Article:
Prof. Andreas Metzger, Universität Duisburg-Essen
Explainable Reinforcement Learning for Self-Adaptive Software Systems
A self-adaptive software system can automatically maintain its quality requirements in the presence of dynamic environment changes. Developing a self-adaptive software system may be difficult due to design time uncertainty; e.g., anticipating all potential environment changes at design time is in most cases infeasible. To address design-time uncertainty, self-adaptive software systems increasingly utilize Deep Reinforcement Learning (Deep RL). Deep RL learns from actual data at runtime and it can generalize well over unseen inputs and natively handle concept drift. However, the learned knowledge is hidden in the parametrization of a deep neural network and thus essentially appears as a black box. This severely limits the explainability of Deep RL, which however is essential to (1) enable software engineers to perform debugging, (2) support system providers to comply with the relevant legal frameworks, and (3) help system users to build trust.
This talk presents our recent research on explainable reinforcement learning (XRL) for self-adaptive systems. We first introduce how Deep RL can be leveraged to build self-adaptive systems and motivate the problem of explainability in this context. We then present a basic XRL technique, which delivers insights into the decision-making of Deep RL. Based on this basic technique, we introduce and discuss two alternative methods for presenting explanations to humans: graphical user interfaces vs. natural language. To demonstrate the effectiveness and usefulness of these different forms of explanation, we present the results of an empirical user study, involving 73 participants from academia and industry. We conclude the talk with an outlook on future research opportunities.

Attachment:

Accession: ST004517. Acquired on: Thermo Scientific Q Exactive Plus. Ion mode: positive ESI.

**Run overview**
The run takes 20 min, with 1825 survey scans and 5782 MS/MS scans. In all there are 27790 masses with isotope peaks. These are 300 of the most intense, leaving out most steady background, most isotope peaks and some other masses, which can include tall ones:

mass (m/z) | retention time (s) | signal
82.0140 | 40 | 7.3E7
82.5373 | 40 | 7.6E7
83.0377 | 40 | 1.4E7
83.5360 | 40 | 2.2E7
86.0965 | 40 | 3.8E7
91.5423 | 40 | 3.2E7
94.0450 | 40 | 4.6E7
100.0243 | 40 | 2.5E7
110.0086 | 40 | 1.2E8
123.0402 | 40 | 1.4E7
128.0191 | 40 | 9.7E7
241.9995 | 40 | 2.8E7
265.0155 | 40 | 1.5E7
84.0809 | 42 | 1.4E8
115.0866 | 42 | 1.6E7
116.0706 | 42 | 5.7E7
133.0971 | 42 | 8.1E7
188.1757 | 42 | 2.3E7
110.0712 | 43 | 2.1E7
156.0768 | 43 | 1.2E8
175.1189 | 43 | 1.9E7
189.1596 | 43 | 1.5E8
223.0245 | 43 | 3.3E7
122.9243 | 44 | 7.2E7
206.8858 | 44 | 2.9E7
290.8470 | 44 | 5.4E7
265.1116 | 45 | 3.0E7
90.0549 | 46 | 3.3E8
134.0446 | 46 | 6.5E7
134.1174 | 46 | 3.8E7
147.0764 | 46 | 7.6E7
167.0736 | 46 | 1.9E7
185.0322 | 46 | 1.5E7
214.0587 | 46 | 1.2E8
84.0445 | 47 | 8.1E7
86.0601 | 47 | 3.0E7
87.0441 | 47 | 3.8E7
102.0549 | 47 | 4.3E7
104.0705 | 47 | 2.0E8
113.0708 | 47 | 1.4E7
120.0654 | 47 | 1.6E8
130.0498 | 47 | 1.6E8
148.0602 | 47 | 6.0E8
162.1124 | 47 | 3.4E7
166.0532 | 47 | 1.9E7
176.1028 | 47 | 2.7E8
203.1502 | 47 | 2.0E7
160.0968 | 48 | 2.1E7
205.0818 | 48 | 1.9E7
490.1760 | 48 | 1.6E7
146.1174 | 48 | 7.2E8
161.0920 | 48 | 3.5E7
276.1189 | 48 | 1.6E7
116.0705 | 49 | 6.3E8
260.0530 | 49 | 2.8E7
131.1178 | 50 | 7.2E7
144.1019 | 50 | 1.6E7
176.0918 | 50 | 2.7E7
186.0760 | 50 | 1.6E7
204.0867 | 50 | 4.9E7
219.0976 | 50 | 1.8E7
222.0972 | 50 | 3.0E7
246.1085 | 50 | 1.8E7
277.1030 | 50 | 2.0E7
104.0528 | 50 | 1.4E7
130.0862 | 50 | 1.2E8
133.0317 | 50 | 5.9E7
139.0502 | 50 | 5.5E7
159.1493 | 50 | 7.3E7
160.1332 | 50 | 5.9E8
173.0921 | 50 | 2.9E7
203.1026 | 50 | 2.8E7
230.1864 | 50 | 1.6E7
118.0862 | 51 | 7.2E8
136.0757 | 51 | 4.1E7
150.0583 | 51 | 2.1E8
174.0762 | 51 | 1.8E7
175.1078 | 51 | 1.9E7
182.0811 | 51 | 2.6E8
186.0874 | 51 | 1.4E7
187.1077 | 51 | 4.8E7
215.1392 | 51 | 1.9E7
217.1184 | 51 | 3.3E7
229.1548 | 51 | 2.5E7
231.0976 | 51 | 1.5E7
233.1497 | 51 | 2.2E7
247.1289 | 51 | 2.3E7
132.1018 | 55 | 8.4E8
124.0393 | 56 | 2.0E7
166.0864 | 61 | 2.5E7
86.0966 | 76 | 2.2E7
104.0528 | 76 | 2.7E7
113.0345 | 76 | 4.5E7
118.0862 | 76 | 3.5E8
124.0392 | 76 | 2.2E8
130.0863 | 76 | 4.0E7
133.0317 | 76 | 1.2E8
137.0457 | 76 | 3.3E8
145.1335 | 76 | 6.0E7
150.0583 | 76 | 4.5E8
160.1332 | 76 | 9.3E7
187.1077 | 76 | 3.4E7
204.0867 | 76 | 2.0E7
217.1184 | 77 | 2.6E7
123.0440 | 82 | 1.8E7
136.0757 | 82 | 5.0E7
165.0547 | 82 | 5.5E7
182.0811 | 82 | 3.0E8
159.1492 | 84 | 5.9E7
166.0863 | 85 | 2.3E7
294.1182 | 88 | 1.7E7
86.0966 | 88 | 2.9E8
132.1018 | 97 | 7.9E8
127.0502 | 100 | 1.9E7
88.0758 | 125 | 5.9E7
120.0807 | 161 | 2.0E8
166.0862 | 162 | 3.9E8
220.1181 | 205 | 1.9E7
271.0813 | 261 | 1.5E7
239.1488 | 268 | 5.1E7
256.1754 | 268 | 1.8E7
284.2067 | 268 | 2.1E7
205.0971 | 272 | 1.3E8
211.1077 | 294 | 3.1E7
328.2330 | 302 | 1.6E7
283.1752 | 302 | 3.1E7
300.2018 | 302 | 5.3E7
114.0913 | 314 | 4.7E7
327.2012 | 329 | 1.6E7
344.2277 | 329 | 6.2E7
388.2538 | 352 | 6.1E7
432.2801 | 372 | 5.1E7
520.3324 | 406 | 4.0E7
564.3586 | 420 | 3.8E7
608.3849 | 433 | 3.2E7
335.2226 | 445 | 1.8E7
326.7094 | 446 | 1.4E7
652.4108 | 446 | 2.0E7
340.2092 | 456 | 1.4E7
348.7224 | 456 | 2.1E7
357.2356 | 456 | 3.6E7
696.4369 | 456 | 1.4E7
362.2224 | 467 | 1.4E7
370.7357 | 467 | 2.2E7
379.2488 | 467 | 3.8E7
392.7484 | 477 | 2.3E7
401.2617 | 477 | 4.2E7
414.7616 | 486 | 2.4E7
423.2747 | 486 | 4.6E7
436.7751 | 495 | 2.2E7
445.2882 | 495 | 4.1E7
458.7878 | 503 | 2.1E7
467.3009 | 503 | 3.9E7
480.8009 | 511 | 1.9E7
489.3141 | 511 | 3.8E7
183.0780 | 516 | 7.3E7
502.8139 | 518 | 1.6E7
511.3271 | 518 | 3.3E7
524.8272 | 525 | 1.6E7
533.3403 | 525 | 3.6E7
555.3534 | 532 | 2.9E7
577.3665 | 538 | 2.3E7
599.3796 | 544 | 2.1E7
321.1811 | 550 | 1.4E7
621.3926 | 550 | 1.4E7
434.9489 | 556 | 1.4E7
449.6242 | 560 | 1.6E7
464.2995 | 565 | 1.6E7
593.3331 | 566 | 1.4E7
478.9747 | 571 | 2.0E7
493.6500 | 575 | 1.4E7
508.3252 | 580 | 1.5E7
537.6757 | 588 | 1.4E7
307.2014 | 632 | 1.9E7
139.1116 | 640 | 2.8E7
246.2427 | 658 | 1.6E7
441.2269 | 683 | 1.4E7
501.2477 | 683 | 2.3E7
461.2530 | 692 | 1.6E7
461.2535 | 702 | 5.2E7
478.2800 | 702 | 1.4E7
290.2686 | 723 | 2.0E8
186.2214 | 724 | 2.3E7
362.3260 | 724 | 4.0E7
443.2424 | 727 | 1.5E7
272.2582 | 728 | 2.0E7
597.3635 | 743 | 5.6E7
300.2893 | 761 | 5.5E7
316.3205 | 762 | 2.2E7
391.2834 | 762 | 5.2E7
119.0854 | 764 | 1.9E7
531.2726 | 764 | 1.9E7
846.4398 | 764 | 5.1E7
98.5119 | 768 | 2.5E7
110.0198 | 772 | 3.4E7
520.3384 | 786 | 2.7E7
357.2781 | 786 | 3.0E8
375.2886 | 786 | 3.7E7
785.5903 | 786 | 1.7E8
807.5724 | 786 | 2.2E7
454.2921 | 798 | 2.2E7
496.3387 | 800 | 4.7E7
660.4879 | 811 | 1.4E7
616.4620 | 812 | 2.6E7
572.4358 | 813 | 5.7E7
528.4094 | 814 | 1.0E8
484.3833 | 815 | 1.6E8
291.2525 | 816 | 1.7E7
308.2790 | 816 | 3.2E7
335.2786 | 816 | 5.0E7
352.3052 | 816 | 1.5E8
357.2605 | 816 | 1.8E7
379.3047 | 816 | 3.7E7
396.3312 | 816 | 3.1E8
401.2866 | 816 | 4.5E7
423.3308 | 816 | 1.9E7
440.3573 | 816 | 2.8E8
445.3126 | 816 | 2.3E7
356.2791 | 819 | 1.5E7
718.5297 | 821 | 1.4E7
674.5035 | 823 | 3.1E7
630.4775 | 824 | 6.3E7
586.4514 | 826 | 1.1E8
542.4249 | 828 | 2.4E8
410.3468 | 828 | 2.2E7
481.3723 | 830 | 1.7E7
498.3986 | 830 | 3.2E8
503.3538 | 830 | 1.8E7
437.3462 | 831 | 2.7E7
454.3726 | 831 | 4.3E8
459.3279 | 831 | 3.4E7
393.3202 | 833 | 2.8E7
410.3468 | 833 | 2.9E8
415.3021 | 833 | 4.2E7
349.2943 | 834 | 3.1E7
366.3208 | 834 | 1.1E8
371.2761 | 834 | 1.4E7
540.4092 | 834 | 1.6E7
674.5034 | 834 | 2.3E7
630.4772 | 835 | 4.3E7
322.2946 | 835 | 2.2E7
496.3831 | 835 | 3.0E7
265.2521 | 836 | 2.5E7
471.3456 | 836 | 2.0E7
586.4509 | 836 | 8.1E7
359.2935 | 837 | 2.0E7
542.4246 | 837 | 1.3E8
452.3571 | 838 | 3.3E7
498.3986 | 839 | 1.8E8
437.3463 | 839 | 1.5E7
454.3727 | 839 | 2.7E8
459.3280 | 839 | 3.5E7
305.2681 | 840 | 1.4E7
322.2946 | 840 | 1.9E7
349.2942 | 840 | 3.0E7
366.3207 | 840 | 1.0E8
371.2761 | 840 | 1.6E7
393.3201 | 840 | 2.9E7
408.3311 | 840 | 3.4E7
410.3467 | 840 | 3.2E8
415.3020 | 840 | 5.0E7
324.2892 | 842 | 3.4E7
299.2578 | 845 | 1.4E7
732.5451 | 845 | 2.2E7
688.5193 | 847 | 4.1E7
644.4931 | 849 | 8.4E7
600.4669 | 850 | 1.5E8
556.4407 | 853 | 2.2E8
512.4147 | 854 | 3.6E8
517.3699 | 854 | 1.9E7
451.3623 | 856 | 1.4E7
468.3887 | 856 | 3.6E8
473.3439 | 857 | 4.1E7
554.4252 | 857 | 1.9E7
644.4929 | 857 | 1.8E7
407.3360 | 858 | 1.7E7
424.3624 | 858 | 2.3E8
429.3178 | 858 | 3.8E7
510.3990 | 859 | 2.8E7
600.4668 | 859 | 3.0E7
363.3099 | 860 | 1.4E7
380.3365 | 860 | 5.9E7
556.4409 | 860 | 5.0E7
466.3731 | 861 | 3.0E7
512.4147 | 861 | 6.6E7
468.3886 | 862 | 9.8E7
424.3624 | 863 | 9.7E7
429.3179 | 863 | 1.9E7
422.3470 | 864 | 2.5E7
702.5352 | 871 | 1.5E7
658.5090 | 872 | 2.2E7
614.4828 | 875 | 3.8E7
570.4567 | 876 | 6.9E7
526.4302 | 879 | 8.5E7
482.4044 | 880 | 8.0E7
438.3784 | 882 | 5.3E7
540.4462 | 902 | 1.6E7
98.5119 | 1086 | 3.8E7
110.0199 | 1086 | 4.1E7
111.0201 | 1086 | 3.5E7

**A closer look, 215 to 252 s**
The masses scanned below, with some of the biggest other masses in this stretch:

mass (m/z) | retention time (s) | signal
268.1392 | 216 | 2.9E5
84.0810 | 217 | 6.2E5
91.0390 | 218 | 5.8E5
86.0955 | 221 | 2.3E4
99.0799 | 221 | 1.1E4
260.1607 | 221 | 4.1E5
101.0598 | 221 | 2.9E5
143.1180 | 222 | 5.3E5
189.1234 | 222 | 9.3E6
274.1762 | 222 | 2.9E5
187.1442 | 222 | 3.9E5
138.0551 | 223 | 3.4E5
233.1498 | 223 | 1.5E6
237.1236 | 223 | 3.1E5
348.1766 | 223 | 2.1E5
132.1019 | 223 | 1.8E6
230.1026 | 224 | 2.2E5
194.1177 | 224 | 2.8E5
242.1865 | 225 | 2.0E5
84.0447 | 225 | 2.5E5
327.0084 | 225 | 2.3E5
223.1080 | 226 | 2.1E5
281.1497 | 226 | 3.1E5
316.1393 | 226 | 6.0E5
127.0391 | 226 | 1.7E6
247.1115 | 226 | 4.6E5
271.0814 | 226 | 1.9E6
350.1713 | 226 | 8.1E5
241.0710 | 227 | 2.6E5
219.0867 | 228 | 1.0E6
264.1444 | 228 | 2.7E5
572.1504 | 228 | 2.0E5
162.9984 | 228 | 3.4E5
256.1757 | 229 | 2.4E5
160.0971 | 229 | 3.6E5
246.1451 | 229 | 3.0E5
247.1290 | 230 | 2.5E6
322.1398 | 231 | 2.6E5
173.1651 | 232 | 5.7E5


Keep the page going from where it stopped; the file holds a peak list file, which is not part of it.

December 14, 2023, 17:30-18:30, TBA.
About the speaker
Prof. Dr. Andreas Metzger is an adjunct professor of software engineering at the University of Duisburg-Essen and heads the “adaptive systems” group at paluno, the Ruhr Institute for Software Technology. His current research interests include the use of (explainable) machine learning in software engineering and business process management. He received his Diploma and his Ph.D. in computer science from the Technical University of Kaiserslautern in 1998 and 2004, respectively.
Andreas is the steering committee vice chair of the European Technology Platform NESSI (The Networked European Software and Services Initiative) and was deputy general secretary of BDVA (The Big Data Value Association) from 2015 to 2021. Among other leadership roles in EU projects, he was the technical coordinator of the Big Data Value PPP lighthouse project TransformingTransport, and chief architect of the Future Internet projects FInest and FIspace.
Prof. Steffen Staab, University of Stuttgart
January 25, 2024, 17:30-18:30, UN32, R101.
About the speaker
- Prof. Emad Shihab, Concordia University, Canada
- Prof. Frank Hutter, Albert-Ludwigs-Universität Freiburg
- Prof. Mathias Niepert, University of Stuttgart
- Prof. Steffen Freitag, KIT
- Prof. Ute Schmid, University of Bamberg
- Dr. Benjamin Paaßen, Humboldt-Unversität zu Berlin